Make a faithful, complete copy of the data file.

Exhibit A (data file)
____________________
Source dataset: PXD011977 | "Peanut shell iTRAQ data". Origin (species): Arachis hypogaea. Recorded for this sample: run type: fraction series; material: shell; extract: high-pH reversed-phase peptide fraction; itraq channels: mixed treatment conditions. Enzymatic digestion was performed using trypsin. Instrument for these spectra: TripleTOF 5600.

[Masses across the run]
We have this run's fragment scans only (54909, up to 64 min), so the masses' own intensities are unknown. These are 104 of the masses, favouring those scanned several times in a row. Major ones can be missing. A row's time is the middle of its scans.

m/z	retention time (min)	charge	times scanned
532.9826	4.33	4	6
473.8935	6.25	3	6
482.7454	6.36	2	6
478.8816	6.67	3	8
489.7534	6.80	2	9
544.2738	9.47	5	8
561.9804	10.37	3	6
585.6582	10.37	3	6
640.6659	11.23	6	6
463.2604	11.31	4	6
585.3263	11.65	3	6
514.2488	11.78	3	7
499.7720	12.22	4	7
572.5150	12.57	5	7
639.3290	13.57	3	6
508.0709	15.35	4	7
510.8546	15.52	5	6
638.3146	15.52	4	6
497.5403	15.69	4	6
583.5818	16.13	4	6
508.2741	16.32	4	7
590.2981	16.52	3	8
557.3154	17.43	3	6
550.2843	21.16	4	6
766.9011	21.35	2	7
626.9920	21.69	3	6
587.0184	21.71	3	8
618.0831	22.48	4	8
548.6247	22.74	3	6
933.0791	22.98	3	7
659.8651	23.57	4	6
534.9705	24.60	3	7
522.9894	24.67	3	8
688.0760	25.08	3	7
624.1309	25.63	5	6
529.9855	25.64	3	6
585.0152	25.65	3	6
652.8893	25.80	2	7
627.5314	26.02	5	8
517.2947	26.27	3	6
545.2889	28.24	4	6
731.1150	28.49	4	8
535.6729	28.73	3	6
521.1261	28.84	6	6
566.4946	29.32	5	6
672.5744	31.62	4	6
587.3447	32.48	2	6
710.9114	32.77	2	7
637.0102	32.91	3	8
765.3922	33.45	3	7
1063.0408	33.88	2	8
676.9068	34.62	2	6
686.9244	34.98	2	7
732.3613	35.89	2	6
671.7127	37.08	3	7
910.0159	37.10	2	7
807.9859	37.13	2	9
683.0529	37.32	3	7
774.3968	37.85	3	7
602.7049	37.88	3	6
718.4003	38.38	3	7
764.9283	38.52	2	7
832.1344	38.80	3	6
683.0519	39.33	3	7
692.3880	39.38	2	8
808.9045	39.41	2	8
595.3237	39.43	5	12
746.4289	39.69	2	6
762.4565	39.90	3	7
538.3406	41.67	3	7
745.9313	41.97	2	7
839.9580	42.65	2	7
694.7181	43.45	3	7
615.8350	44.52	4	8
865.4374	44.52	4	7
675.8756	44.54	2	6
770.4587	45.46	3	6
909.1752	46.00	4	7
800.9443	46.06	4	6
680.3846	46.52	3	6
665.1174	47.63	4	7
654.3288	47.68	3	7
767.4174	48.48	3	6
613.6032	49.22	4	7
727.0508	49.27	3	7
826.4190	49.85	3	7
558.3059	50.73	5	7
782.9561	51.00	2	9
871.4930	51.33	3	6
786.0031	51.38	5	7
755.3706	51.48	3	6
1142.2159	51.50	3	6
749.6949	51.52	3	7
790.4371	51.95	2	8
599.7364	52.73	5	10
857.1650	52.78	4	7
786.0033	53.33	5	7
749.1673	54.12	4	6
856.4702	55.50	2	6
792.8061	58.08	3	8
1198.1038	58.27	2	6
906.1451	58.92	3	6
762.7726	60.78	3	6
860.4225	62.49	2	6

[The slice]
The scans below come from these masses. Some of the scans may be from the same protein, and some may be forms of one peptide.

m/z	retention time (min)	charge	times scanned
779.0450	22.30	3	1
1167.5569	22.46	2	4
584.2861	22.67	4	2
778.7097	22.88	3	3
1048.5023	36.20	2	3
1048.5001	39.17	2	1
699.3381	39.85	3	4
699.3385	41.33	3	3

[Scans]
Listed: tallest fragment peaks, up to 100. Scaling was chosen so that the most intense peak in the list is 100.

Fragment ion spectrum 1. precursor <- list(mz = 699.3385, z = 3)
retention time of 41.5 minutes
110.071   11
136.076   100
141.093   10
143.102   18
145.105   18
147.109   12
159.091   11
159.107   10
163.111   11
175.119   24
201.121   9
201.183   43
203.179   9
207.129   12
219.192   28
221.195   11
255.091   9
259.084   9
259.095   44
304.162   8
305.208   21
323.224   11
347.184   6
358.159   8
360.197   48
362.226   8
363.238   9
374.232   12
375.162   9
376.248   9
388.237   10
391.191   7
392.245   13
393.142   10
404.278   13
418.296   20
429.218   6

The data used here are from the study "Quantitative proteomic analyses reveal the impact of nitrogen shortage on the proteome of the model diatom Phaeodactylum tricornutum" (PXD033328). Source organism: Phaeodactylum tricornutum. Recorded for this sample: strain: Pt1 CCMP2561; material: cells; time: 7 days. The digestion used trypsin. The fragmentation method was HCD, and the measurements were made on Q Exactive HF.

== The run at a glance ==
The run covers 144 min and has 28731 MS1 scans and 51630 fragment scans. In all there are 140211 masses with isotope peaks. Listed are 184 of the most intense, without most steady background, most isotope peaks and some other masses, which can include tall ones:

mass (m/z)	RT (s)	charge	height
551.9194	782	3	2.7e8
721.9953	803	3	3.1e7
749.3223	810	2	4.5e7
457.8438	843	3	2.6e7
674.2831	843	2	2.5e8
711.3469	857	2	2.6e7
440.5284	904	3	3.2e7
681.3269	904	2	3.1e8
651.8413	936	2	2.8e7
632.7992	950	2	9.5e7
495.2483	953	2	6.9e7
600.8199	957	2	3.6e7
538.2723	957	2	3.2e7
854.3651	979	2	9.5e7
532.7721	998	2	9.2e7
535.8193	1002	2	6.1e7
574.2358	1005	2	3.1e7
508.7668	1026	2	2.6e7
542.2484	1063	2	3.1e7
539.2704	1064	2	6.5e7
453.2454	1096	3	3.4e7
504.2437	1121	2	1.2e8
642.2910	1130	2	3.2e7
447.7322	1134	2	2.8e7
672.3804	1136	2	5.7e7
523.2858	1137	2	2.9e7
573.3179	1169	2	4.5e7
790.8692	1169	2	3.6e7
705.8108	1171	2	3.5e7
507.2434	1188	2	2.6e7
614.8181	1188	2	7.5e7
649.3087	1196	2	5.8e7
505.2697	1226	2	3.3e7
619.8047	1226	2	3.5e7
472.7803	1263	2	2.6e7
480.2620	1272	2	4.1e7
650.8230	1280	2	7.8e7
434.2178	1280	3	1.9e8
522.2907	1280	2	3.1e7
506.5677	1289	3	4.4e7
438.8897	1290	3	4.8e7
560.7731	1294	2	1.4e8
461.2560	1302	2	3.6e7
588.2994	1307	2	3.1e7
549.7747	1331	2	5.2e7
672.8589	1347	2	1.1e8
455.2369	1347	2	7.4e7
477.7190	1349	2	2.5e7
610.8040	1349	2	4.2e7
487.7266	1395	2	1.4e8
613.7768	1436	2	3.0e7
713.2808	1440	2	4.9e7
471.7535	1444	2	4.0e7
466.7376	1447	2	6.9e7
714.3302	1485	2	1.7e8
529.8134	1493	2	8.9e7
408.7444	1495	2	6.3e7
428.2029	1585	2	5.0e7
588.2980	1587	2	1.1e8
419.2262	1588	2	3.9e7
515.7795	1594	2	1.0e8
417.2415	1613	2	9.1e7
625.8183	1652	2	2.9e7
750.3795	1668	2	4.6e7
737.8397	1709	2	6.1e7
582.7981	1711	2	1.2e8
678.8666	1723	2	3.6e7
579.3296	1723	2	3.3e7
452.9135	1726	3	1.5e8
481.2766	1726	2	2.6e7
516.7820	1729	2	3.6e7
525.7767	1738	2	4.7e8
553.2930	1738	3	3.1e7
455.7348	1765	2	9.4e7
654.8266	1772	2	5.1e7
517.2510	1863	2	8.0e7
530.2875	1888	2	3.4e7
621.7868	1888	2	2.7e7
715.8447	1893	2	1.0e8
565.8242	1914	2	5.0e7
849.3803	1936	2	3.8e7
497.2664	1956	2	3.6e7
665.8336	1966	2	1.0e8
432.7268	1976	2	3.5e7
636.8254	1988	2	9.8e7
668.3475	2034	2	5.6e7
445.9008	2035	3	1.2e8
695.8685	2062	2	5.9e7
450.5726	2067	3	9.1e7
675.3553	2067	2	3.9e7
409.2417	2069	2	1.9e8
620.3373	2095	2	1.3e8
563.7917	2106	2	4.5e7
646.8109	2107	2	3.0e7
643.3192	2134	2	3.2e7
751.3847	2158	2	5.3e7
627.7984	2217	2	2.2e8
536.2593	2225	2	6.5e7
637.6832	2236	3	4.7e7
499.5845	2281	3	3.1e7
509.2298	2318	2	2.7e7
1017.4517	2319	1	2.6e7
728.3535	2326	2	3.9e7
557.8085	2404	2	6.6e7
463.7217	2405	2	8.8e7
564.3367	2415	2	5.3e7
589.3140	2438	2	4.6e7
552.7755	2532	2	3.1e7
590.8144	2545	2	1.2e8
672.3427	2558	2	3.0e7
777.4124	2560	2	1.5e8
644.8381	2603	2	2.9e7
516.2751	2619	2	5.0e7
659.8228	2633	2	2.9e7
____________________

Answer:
Source dataset: PXD011977 | "Peanut shell iTRAQ data". Origin (species): Arachis hypogaea. Recorded for this sample: run type: fraction series; material: shell; extract: high-pH reversed-phase peptide fraction; itraq channels: mixed treatment conditions. Enzymatic digestion was performed using trypsin. Instrument for these spectra: TripleTOF 5600.

[Masses across the run]
We have this run's fragment scans only (54909, up to 64 min), so the masses' own intensities are unknown. These are 104 of the masses, favouring those scanned several times in a row. Major ones can be missing. A row's time is the middle of its scans.

m/z	retention time (min)	charge	times scanned
532.9826	4.33	4	6
473.8935	6.25	3	6
482.7454	6.36	2	6
478.8816	6.67	3	8
489.7534	6.80	2	9
544.2738	9.47	5	8
561.9804	10.37	3	6
585.6582	10.37	3	6
640.6659	11.23	6	6
463.2604	11.31	4	6
585.3263	11.65	3	6
514.2488	11.78	3	7
499.7720	12.22	4	7
572.5150	12.57	5	7
639.3290	13.57	3	6
508.0709	15.35	4	7
510.8546	15.52	5	6
638.3146	15.52	4	6
497.5403	15.69	4	6
583.5818	16.13	4	6
508.2741	16.32	4	7
590.2981	16.52	3	8
557.3154	17.43	3	6
550.2843	21.16	4	6
766.9011	21.35	2	7
626.9920	21.69	3	6
587.0184	21.71	3	8
618.0831	22.48	4	8
548.6247	22.74	3	6
933.0791	22.98	3	7
659.8651	23.57	4	6
534.9705	24.60	3	7
522.9894	24.67	3	8
688.0760	25.08	3	7
624.1309	25.63	5	6
529.9855	25.64	3	6
585.0152	25.65	3	6
652.8893	25.80	2	7
627.5314	26.02	5	8
517.2947	26.27	3	6
545.2889	28.24	4	6
731.1150	28.49	4	8
535.6729	28.73	3	6
521.1261	28.84	6	6
566.4946	29.32	5	6
672.5744	31.62	4	6
587.3447	32.48	2	6
710.9114	32.77	2	7
637.0102	32.91	3	8
765.3922	33.45	3	7
1063.0408	33.88	2	8
676.9068	34.62	2	6
686.9244	34.98	2	7
732.3613	35.89	2	6
671.7127	37.08	3	7
910.0159	37.10	2	7
807.9859	37.13	2	9
683.0529	37.32	3	7
774.3968	37.85	3	7
602.7049	37.88	3	6
718.4003	38.38	3	7
764.9283	38.52	2	7
832.1344	38.80	3	6
683.0519	39.33	3	7
692.3880	39.38	2	8
808.9045	39.41	2	8
595.3237	39.43	5	12
746.4289	39.69	2	6
762.4565	39.90	3	7
538.3406	41.67	3	7
745.9313	41.97	2	7
839.9580	42.65	2	7
694.7181	43.45	3	7
615.8350	44.52	4	8
865.4374	44.52	4	7
675.8756	44.54	2	6
770.4587	45.46	3	6
909.1752	46.00	4	7
800.9443	46.06	4	6
680.3846	46.52	3	6
665.1174	47.63	4	7
654.3288	47.68	3	7
767.4174	48.48	3	6
613.6032	49.22	4	7
727.0508	49.27	3	7
826.4190	49.85	3	7
558.3059	50.73	5	7
782.9561	51.00	2	9
871.4930	51.33	3	6
786.0031	51.38	5	7
755.3706	51.48	3	6
1142.2159	51.50	3	6
749.6949	51.52	3	7
790.4371	51.95	2	8
599.7364	52.73	5	10
857.1650	52.78	4	7
786.0033	53.33	5	7
749.1673	54.12	4	6
856.4702	55.50	2	6
792.8061	58.08	3	8
1198.1038	58.27	2	6
906.1451	58.92	3	6
762.7726	60.78	3	6
860.4225	62.49	2	6

[The slice]
The scans below come from these masses. Some of the scans may be from the same protein, and some may be forms of one peptide.

m/z	retention time (min)	charge	times scanned
779.0450	22.30	3	1
1167.5569	22.46	2	4
584.2861	22.67	4	2
778.7097	22.88	3	3
1048.5023	36.20	2	3
1048.5001	39.17	2	1
699.3381	39.85	3	4
699.3385	41.33	3	3

[Scans]
Listed: tallest fragment peaks, up to 100. Scaling was chosen so that the most intense peak in the list is 100.

Fragment ion spectrum 1. precursor <- list(mz = 699.3385, z = 3)
retention time of 41.5 minutes
110.071   11
136.076   100
141.093   10
143.102   18
145.105   18
147.109   12
159.091   11
159.107   10
163.111   11
175.119   24
201.121   9
201.183   43
203.179   9
207.129   12
219.192   28
221.195   11
255.091   9
259.084   9
259.095   44
304.162   8
305.208   21
323.224   11
347.184   6
358.159   8
360.197   48
362.226   8
363.238   9
374.232   12
375.162   9
376.248   9
388.237   10
391.191   7
392.245   13
393.142   10
404.278   13
418.296   20
429.218   6

The data used here are from the study "Quantitative proteomic analyses reveal the impact of nitrogen shortage on the proteome of the model diatom Phaeodactylum tricornutum" (PXD033328). Source organism: Phaeodactylum tricornutum. Recorded for this sample: strain: Pt1 CCMP2561; material: cells; time: 7 days. The digestion used trypsin. The fragmentation method was HCD, and the measurements were made on Q Exactive HF.

== The run at a glance ==
The run covers 144 min and has 28731 MS1 scans and 51630 fragment scans. In all there are 140211 masses with isotope peaks. Listed are 184 of the most intense, without most steady background, most isotope peaks and some other masses, which can include tall ones:

mass (m/z)	RT (s)	charge	height
551.9194	782	3	2.7e8
721.9953	803	3	3.1e7
749.3223	810	2	4.5e7
457.8438	843	3	2.6e7
674.2831	843	2	2.5e8
711.3469	857	2	2.6e7
440.5284	904	3	3.2e7
681.3269	904	2	3.1e8
651.8413	936	2	2.8e7
632.7992	950	2	9.5e7
495.2483	953	2	6.9e7
600.8199	957	2	3.6e7
538.2723	957	2	3.2e7
854.3651	979	2	9.5e7
532.7721	998	2	9.2e7
535.8193	1002	2	6.1e7
574.2358	1005	2	3.1e7
508.7668	1026	2	2.6e7
542.2484	1063	2	3.1e7
539.2704	1064	2	6.5e7
453.2454	1096	3	3.4e7
504.2437	1121	2	1.2e8
642.2910	1130	2	3.2e7
447.7322	1134	2	2.8e7
672.3804	1136	2	5.7e7
523.2858	1137	2	2.9e7
573.3179	1169	2	4.5e7
790.8692	1169	2	3.6e7
705.8108	1171	2	3.5e7
507.2434	1188	2	2.6e7
614.8181	1188	2	7.5e7
649.3087	1196	2	5.8e7
505.2697	1226	2	3.3e7
619.8047	1226	2	3.5e7
472.7803	1263	2	2.6e7
480.2620	1272	2	4.1e7
650.8230	1280	2	7.8e7
434.2178	1280	3	1.9e8
522.2907	1280	2	3.1e7
506.5677	1289	3	4.4e7
438.8897	1290	3	4.8e7
560.7731	1294	2	1.4e8
461.2560	1302	2	3.6e7
588.2994	1307	2	3.1e7
549.7747	1331	2	5.2e7
672.8589	1347	2	1.1e8
455.2369	1347	2	7.4e7
477.7190	1349	2	2.5e7
610.8040	1349	2	4.2e7
487.7266	1395	2	1.4e8
613.7768	1436	2	3.0e7
713.2808	1440	2	4.9e7
471.7535	1444	2	4.0e7
466.7376	1447	2	6.9e7
714.3302	1485	2	1.7e8
529.8134	1493	2	8.9e7
408.7444	1495	2	6.3e7
428.2029	1585	2	5.0e7
588.2980	1587	2	1.1e8
419.2262	1588	2	3.9e7
515.7795	1594	2	1.0e8
417.2415	1613	2	9.1e7
625.8183	1652	2	2.9e7
750.3795	1668	2	4.6e7
737.8397	1709	2	6.1e7
582.7981	1711	2	1.2e8
678.8666	1723	2	3.6e7
579.3296	1723	2	3.3e7
452.9135	1726	3	1.5e8
481.2766	1726	2	2.6e7
516.7820	1729	2	3.6e7
525.7767	1738	2	4.7e8
553.2930	1738	3	3.1e7
455.7348	1765	2	9.4e7
654.8266	1772	2	5.1e7
517.2510	1863	2	8.0e7
530.2875	1888	2	3.4e7
621.7868	1888	2	2.7e7
715.8447	1893	2	1.0e8
565.8242	1914	2	5.0e7
849.3803	1936	2	3.8e7
497.2664	1956	2	3.6e7
665.8336	1966	2	1.0e8
432.7268	1976	2	3.5e7
636.8254	1988	2	9.8e7
668.3475	2034	2	5.6e7
445.9008	2035	3	1.2e8
695.8685	2062	2	5.9e7
450.5726	2067	3	9.1e7
675.3553	2067	2	3.9e7
409.2417	2069	2	1.9e8
620.3373	2095	2	1.3e8
563.7917	2106	2	4.5e7
646.8109	2107	2	3.0e7
643.3192	2134	2	3.2e7
751.3847	2158	2	5.3e7
627.7984	2217	2	2.2e8
536.2593	2225	2	6.5e7
637.6832	2236	3	4.7e7
499.5845	2281	3	3.1e7
509.2298	2318	2	2.7e7
1017.4517	2319	1	2.6e7
728.3535	2326	2	3.9e7
557.8085	2404	2	6.6e7
463.7217	2405	2	8.8e7
564.3367	2415	2	5.3e7
589.3140	2438	2	4.6e7
552.7755	2532	2	3.1e7
590.8144	2545	2	1.2e8
672.3427	2558	2	3.0e7
777.4124	2560	2	1.5e8
644.8381	2603	2	2.9e7
516.2751	2619	2	5.0e7
659.8228	2633	2	2.9e7